An economically-sustainable hydrogen industry could soon be on the cards, according to a blueprint released by the CSIRO.

The National Hydrogren Roadmap sets out a path for government and industry to develop the action and investment plans required to realise the full benefits of a hydrogen economy.

The Roadmap found that by 2025, clean hydrogen could be cost-competitive with existing industrial feedstocks such as natural gas, and energy carriers such as batteries in many applications.

It also suggests hydrogen could play a significant role in enabling the further uptake of renewable energy.

“The Roadmap describes Australia’s opportunity to turn significant natural resources, including coal, gas, and renewables like solar and wind energy, into a unique low-emissions energy product and ship it around the world – in some cases literally exporting Aussie sunshine,” CSIRO chief executive Larry Marshall said.

“CSIRO has already made early gains with partners in industry, government and the research sector, like developing an innovative membrane to separate hydrogen from ammonia for fuel cell vehicles.

“This National Hydrogen Roadmap provides a blueprint for the development of the hydrogen industry in Australia, by informing investment and policy development so the industry can scale in a coordinated manner.”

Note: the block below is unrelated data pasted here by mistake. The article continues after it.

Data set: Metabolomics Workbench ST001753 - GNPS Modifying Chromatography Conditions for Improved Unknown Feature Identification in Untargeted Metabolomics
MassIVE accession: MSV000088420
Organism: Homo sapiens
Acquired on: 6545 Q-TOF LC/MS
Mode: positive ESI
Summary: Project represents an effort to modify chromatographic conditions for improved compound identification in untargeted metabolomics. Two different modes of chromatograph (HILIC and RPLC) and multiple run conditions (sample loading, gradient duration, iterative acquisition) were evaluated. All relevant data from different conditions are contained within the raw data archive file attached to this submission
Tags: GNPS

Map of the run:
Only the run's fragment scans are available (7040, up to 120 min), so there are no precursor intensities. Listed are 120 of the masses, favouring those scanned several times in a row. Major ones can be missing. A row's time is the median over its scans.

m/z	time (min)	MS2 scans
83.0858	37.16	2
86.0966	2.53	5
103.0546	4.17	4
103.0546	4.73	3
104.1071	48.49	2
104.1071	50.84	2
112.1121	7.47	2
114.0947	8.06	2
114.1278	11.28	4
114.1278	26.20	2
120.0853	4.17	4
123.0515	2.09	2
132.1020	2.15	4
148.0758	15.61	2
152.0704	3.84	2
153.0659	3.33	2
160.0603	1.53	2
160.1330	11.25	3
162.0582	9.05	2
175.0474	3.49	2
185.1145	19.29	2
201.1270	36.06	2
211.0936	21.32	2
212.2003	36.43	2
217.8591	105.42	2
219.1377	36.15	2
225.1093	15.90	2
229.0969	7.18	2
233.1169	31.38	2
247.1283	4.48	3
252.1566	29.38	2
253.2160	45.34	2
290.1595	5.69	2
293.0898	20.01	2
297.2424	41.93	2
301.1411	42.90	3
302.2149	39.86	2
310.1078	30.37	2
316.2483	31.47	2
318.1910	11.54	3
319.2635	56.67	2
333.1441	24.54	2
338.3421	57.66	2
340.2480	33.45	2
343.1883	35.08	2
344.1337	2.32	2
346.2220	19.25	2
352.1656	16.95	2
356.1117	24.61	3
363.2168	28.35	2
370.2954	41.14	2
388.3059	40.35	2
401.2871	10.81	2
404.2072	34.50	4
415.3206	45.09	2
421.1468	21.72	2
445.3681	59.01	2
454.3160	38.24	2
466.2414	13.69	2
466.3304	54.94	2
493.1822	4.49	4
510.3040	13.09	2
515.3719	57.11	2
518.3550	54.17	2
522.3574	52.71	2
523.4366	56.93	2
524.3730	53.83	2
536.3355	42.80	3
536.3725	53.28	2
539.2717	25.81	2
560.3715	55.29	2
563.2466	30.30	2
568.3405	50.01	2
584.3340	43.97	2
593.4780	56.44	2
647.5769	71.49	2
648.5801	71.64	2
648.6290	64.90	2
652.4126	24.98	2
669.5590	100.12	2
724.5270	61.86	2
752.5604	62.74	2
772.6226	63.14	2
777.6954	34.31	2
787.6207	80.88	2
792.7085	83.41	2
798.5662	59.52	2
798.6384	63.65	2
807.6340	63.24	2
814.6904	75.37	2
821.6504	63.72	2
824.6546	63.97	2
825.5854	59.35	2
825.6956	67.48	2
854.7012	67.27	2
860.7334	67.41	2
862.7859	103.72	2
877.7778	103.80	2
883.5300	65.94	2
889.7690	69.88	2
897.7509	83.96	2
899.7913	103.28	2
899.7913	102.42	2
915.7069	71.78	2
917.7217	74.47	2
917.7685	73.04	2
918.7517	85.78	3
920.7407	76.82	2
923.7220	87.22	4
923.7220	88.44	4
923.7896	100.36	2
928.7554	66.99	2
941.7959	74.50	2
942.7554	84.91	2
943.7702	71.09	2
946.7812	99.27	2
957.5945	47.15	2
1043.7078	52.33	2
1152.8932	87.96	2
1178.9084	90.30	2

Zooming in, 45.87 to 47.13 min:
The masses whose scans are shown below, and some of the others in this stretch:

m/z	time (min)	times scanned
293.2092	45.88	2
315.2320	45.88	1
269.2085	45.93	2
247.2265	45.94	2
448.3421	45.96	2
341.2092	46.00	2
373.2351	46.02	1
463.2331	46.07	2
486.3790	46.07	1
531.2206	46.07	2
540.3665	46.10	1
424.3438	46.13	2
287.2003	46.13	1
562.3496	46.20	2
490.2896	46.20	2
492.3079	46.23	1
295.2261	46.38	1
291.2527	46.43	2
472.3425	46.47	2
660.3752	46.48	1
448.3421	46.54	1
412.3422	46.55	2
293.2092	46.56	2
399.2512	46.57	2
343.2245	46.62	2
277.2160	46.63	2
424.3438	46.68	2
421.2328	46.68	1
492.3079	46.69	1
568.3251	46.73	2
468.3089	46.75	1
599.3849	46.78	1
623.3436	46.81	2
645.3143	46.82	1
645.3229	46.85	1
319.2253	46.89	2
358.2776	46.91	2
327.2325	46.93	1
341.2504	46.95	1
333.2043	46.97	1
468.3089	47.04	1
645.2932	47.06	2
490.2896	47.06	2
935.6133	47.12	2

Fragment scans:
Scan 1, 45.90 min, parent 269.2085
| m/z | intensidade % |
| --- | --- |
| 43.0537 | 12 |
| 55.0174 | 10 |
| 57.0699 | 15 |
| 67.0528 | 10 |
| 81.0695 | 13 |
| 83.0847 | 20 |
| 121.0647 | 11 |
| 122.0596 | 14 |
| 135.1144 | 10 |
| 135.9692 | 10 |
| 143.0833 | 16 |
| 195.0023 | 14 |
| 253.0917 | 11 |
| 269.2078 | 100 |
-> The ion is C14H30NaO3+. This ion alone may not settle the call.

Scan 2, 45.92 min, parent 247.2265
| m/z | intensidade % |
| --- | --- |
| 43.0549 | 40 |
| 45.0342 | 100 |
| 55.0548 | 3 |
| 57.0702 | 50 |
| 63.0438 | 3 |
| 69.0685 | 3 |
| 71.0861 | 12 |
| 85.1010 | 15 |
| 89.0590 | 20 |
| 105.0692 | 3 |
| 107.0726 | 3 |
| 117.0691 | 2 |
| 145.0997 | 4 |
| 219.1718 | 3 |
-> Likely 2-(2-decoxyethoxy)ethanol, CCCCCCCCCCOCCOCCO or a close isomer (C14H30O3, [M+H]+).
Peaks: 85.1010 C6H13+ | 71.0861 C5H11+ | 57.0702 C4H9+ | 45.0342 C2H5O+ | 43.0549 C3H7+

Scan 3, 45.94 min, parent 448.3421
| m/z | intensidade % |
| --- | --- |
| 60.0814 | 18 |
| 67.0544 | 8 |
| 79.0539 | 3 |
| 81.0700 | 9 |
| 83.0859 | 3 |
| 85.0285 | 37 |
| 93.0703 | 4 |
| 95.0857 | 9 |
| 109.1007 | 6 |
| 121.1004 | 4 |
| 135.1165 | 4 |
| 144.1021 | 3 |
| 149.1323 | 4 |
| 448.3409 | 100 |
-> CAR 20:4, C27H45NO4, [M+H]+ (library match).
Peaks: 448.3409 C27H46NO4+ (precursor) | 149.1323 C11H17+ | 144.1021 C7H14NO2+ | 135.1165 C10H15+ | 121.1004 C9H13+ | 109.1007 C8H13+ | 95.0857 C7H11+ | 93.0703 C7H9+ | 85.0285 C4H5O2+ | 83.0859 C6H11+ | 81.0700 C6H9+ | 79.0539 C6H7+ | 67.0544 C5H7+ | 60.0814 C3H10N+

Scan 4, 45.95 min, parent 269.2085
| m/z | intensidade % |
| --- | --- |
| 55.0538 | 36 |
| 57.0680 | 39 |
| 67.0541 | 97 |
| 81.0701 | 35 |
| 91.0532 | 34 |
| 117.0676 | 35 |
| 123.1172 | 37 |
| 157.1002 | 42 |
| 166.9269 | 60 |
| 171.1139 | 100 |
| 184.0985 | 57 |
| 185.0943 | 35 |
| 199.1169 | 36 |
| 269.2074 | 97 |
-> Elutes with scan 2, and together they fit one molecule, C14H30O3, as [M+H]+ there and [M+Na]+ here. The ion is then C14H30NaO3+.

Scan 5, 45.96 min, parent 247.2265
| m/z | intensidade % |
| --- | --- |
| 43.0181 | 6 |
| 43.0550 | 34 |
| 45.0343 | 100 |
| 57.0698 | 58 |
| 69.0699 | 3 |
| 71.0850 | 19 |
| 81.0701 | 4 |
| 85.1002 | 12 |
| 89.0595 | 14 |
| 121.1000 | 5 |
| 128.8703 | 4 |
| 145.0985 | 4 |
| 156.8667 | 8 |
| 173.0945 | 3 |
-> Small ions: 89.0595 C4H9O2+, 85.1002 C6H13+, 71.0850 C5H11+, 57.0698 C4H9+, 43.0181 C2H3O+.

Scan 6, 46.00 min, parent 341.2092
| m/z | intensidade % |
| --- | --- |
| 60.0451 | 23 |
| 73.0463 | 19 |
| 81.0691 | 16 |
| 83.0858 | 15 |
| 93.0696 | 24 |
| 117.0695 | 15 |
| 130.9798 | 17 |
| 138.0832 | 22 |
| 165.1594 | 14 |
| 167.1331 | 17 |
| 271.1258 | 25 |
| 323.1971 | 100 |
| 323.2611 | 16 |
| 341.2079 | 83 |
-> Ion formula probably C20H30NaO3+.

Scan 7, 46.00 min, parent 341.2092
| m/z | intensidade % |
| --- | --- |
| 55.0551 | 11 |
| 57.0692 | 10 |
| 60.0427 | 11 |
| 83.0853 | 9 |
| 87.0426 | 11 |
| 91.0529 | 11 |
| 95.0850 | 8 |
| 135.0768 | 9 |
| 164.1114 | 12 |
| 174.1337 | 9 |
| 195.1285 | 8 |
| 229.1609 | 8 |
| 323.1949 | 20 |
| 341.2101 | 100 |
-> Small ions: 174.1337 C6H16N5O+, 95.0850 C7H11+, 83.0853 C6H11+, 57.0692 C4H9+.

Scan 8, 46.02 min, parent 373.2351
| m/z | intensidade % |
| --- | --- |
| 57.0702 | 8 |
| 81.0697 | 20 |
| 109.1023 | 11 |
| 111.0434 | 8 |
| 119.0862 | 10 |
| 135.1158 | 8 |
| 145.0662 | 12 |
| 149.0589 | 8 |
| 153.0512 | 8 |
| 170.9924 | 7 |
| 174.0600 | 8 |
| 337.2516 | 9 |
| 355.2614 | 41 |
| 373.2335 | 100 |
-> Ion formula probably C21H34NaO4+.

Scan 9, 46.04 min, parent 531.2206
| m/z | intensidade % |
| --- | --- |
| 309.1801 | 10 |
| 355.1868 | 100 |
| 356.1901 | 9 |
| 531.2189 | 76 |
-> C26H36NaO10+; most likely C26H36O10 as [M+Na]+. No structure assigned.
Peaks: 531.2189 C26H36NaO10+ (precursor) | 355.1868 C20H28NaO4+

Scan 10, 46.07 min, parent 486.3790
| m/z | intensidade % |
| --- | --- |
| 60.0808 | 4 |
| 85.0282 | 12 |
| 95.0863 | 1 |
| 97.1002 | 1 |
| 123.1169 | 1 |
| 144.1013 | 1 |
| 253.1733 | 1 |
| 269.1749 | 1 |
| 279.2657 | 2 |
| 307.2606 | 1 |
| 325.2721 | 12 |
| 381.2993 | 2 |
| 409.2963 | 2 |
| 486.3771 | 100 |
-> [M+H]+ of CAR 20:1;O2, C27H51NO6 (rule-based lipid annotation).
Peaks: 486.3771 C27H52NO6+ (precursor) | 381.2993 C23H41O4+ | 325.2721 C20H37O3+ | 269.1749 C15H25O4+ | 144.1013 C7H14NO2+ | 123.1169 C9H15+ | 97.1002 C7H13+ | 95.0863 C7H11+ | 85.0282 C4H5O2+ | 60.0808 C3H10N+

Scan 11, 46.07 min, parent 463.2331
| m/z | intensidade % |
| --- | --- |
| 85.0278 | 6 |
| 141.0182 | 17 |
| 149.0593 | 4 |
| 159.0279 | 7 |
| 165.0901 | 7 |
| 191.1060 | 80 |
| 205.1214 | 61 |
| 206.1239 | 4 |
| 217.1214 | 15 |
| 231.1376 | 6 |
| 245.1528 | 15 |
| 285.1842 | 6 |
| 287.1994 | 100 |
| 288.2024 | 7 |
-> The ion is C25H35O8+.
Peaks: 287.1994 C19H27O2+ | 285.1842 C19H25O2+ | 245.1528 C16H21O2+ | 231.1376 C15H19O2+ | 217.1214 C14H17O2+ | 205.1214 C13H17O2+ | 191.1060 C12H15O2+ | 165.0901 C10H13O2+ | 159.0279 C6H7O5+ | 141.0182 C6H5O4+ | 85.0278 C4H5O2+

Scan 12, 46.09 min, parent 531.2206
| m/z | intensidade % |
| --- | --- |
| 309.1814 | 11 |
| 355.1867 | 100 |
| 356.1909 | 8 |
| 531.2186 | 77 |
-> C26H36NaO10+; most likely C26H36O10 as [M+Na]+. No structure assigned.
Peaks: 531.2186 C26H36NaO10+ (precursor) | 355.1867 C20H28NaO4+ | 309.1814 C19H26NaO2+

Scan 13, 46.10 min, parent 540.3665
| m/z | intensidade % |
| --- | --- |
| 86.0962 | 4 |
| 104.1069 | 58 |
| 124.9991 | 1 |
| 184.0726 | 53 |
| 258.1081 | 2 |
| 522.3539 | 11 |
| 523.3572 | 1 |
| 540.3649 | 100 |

CSIRO Hydrogen Future Science Platform director Dr Patrick Hartley said industry interest is evident.

“We’ve established a strong network of partners and collaborators that support current, practical research and technology development initiatives right across the hydrogen energy value chain,” Dr Hartley said.

“And while much of the required technology is at a mature stage, there is considerable scope for further R&D to further improve process efficiencies and develop new applications.”

Energy Networks Australia was a member of the CSIRO-led Roadmap steering committee and the network sector contributed $80,000 towards its development.

Energy Networks Australia CEO Andrew Dillon said across the sector there are many applications for hydrogen.

“We proactively engaged with CSIRO to identify the role networks could play in reducing emissions from the use of gas within homes and industry,” he said.

“Hydrogen by itself, or as blended with natural gas provides exciting opportunities.

“Just like renewable power generation offers emission reductions from electricity generation, hydrogen offers similar potential to sectors where electrification does not make sense.”

Mr Dillon said Australia’s gas infrastructure is suitable to deliver hydrogen and there is growing interest from network businesses.

“Innovation to reduce the production cost of hydrogen will see it make commercial sense to be used as a network fuel to complement or replace natural gas in coming decades,” he said.

“Modelling by the Australian Gas Infrastructure Group indicates that converting Victoria’s gas networks to hydrogen is 40 per cent cheaper than electrifying the energy supplied by gas networks.”

The national science agency consulted broadly to develop the Roadmap, which was sponsored by 21 industry and government bodies.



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